Caulk is a substance designed to seal a joint between two surfaces and to fill small holes. Use top-quality caulk outdoors, where it needs to withstand extreme temperature changes and remain flexible for 30 to 50 years. Before caulking joints between dissimilar materials, make sure that the manufacturer recommends the caulk for both materials. If you're going to paint the area, the caulk must be paintable. If you're unsure whether a caulk is suitable for a particular application, contact the manufacturer's customer service department.
The best time to caulk is after you scrape, sand, and prime. Caulk adheres better to primed surfaces, and the gaps, cracks, and holes are more evident.Scrape away any peeling paint adjacent to the caulked areas. If doing so exposes bare wood, recaulk all cracks between any two nonmoving materials. Let the caulk cure for a few days before power-washing the exterior.
Don't caulk the horizontal joints on siding where the siding courses overlap. The cracks between two courses of siding provide ventilation points to let moisture escape from the siding and from inside the wall. In fact, one of the often-recommended cures for a moisture problem involves inserting numerous wedges between siding courses to create a larger gap through which moisture can escape. For the same reason, don't try to fill the joints between courses with paint.Fix small holes in siding with an exterior patching compound, available in a premixed form (much like interior spackling compound) and in a dry powder form that you mix with water. Just make sure the package states that the patching compound is for outdoor use.
To patch holes and depressions in siding of any kind, follow these steps:
Clean the hole or depression you plan to fill.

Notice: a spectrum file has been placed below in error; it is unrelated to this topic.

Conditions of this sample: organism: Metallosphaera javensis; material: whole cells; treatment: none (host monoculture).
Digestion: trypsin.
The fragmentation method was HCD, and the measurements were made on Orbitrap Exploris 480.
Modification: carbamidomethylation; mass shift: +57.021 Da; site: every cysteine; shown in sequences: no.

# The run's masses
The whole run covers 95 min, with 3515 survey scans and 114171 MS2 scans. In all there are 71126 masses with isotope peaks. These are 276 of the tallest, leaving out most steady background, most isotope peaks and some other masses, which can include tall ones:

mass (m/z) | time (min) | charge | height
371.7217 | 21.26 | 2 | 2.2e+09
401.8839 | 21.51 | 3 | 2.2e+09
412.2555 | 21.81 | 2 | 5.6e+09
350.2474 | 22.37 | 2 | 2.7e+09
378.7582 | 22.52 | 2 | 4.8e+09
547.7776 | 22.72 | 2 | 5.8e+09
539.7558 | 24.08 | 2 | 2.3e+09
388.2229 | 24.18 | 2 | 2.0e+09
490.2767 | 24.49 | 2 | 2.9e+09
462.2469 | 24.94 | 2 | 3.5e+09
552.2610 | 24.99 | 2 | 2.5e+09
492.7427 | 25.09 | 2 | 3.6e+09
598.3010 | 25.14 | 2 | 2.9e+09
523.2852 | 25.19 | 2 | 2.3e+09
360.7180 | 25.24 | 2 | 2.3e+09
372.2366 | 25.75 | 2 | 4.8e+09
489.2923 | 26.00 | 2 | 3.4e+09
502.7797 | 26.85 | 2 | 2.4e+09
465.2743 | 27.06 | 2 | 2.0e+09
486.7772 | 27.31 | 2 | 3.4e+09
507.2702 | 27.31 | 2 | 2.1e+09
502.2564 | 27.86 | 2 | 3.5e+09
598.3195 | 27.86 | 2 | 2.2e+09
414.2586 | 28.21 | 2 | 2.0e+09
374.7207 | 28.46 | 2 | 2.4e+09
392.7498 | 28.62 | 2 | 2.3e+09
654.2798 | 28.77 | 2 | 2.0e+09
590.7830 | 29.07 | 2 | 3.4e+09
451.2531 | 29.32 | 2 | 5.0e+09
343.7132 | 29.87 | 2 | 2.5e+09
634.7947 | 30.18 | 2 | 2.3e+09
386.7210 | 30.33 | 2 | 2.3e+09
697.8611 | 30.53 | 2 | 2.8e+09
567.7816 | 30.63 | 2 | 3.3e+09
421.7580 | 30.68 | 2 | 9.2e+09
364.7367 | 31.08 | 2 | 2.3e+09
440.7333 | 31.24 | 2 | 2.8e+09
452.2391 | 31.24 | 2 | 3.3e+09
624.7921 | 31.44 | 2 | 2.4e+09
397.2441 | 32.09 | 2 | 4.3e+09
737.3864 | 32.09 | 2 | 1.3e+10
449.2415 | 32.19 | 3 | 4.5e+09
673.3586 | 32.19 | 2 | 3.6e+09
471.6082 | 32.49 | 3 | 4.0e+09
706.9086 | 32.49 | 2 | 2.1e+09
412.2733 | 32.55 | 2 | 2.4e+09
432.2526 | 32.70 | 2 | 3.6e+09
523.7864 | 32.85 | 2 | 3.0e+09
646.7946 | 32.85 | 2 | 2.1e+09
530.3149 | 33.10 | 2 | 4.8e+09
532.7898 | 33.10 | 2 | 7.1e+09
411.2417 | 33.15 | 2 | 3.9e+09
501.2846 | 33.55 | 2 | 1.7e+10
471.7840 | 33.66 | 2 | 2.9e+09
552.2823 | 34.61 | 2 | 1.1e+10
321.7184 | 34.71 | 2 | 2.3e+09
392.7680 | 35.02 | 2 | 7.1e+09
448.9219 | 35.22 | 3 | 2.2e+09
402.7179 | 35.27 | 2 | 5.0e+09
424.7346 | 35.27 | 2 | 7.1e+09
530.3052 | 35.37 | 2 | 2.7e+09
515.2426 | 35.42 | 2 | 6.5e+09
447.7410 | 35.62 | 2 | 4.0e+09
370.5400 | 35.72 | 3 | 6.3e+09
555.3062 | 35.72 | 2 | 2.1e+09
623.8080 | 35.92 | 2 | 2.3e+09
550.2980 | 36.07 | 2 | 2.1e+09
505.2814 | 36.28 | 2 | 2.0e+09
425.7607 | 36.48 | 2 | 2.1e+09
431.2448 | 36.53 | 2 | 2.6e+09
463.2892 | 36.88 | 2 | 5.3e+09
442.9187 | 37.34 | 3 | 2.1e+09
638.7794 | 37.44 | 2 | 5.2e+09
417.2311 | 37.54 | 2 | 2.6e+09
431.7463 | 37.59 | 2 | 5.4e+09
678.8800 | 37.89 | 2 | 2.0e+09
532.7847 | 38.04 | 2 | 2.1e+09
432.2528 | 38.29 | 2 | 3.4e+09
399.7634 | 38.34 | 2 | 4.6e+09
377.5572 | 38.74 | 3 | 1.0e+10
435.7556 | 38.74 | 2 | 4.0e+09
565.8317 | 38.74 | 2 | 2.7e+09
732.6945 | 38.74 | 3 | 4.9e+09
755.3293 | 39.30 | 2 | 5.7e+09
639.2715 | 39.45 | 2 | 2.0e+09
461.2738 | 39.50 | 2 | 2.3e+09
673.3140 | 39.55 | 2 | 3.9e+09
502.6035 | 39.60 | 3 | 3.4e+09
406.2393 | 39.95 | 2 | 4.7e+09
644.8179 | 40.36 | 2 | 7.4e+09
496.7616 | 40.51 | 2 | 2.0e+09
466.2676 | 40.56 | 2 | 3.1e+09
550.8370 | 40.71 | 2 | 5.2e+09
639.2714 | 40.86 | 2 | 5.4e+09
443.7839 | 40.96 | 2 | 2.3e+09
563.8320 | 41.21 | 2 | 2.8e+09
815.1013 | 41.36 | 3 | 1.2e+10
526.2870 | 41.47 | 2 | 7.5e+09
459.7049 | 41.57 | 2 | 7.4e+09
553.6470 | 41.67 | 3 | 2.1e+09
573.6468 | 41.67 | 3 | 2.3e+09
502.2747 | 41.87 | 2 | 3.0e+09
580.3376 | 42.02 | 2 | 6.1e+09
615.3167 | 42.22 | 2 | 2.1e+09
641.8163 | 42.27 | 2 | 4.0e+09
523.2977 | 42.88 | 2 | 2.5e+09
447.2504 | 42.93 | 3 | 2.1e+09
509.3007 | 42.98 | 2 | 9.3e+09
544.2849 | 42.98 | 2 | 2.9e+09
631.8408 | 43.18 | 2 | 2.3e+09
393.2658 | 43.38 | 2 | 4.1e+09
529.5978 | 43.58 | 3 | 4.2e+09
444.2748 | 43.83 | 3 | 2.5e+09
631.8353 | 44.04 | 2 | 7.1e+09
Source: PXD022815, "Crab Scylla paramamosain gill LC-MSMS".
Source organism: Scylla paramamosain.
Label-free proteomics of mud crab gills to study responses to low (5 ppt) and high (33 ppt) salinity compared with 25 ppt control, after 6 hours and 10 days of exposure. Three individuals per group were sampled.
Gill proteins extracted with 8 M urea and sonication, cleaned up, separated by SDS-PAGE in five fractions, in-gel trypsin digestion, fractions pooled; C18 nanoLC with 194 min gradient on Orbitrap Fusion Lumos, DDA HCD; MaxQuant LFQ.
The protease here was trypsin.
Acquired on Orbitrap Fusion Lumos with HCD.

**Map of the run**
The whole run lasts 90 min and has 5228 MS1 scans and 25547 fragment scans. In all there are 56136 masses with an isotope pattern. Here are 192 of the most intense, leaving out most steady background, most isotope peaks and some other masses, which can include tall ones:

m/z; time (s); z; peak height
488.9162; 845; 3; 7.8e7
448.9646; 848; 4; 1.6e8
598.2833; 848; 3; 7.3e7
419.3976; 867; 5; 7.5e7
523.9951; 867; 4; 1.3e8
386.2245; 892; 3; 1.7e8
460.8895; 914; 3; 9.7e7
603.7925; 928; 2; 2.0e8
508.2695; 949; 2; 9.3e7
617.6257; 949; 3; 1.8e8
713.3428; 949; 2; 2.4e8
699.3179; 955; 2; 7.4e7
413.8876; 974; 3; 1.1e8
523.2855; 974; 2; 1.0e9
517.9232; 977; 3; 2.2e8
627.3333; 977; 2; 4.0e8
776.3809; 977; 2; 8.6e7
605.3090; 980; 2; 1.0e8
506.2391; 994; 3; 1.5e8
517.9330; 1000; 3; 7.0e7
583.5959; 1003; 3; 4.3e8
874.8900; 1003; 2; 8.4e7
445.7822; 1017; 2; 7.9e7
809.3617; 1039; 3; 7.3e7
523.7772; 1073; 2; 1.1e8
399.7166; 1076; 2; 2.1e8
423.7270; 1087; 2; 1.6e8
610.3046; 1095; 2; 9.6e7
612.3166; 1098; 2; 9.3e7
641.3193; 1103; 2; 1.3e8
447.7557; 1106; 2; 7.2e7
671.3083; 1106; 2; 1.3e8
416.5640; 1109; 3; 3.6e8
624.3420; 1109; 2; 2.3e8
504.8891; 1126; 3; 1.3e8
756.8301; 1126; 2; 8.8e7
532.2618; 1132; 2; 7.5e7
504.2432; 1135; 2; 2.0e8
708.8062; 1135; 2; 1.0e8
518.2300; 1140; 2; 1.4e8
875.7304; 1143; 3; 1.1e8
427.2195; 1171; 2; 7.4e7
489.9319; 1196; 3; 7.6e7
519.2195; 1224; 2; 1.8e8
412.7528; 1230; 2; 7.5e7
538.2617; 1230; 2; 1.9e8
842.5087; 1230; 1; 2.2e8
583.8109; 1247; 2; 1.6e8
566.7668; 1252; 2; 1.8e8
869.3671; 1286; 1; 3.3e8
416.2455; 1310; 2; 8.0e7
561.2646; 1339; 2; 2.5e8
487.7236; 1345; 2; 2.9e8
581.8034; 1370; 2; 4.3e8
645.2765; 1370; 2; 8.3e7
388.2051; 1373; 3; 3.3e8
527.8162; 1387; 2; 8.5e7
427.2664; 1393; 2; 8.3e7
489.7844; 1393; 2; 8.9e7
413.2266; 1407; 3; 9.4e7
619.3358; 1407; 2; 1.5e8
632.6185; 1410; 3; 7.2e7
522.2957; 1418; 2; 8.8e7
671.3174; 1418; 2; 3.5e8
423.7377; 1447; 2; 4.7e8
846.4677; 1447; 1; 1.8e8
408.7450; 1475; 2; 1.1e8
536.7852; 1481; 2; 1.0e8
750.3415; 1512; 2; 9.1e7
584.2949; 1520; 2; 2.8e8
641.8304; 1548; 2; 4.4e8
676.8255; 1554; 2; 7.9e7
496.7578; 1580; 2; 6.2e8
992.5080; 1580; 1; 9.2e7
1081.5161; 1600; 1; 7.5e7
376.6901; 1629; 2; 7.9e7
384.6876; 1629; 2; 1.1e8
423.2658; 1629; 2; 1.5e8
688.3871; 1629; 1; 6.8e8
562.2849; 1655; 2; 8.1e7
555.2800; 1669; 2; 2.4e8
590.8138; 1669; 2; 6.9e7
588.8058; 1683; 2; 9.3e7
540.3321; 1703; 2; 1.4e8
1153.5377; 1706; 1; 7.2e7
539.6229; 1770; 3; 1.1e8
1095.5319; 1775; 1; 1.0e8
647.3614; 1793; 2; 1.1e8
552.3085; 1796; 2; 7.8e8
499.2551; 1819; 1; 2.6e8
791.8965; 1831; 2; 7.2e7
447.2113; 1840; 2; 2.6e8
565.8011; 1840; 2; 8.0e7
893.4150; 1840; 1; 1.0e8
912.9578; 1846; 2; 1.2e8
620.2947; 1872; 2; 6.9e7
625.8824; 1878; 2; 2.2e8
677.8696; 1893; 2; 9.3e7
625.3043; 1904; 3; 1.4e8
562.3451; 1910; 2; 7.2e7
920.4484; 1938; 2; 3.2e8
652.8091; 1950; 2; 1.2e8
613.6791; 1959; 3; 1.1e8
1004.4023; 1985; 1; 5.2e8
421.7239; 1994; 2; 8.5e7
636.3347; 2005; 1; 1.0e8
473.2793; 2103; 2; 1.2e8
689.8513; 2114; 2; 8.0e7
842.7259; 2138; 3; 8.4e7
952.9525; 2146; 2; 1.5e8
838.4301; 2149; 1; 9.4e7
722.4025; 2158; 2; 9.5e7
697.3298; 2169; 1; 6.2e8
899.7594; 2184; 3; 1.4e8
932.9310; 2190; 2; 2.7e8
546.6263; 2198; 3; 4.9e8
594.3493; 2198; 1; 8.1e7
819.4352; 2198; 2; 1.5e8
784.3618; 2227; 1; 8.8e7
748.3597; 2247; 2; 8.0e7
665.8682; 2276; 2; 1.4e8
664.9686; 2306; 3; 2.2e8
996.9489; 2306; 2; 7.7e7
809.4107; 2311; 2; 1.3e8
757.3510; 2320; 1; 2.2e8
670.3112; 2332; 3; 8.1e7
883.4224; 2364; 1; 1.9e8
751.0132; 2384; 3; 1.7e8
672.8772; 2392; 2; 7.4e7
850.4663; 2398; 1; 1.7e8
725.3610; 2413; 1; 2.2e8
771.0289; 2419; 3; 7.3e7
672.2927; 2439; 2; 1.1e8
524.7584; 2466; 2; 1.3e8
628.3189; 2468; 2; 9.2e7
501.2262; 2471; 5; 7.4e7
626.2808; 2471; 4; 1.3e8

Roughen the area you want to patch with 80-grit sandpaper for a better bond.
Fill the area with patching compound.
Apply the compound to the hole or depression in one direction and then smooth it in a perpendicular direction so that it's level with the original surface.
Allow the compound to harden and then sand it smooth.
Compound shrinks, so a second coat may be necessary. Be sure to remove the dust from sanding the compound before you apply a second coat.
Use a putty knife to apply the compound to the damaged area and level it with the surface. This filler doesn't shrink as much as premixed exterior fillers do, but you still may need to apply several coats to fill a large hole. When the filler hardens, it's suitable for rasping, sanding, or drilling.
Use auto-body fillers or two-part polyester-resin fillers for aluminum siding in a similar way. But before you apply the filler, drill numerous 1/8-inch-diameter holes in the patch area. When you apply the compound, it locks into the holes for a better bond. You can also cover damage with a new piece of siding. Just cut the top flange off so that the patch fits under the course above and embed it in adhesive caulk along the top and sides.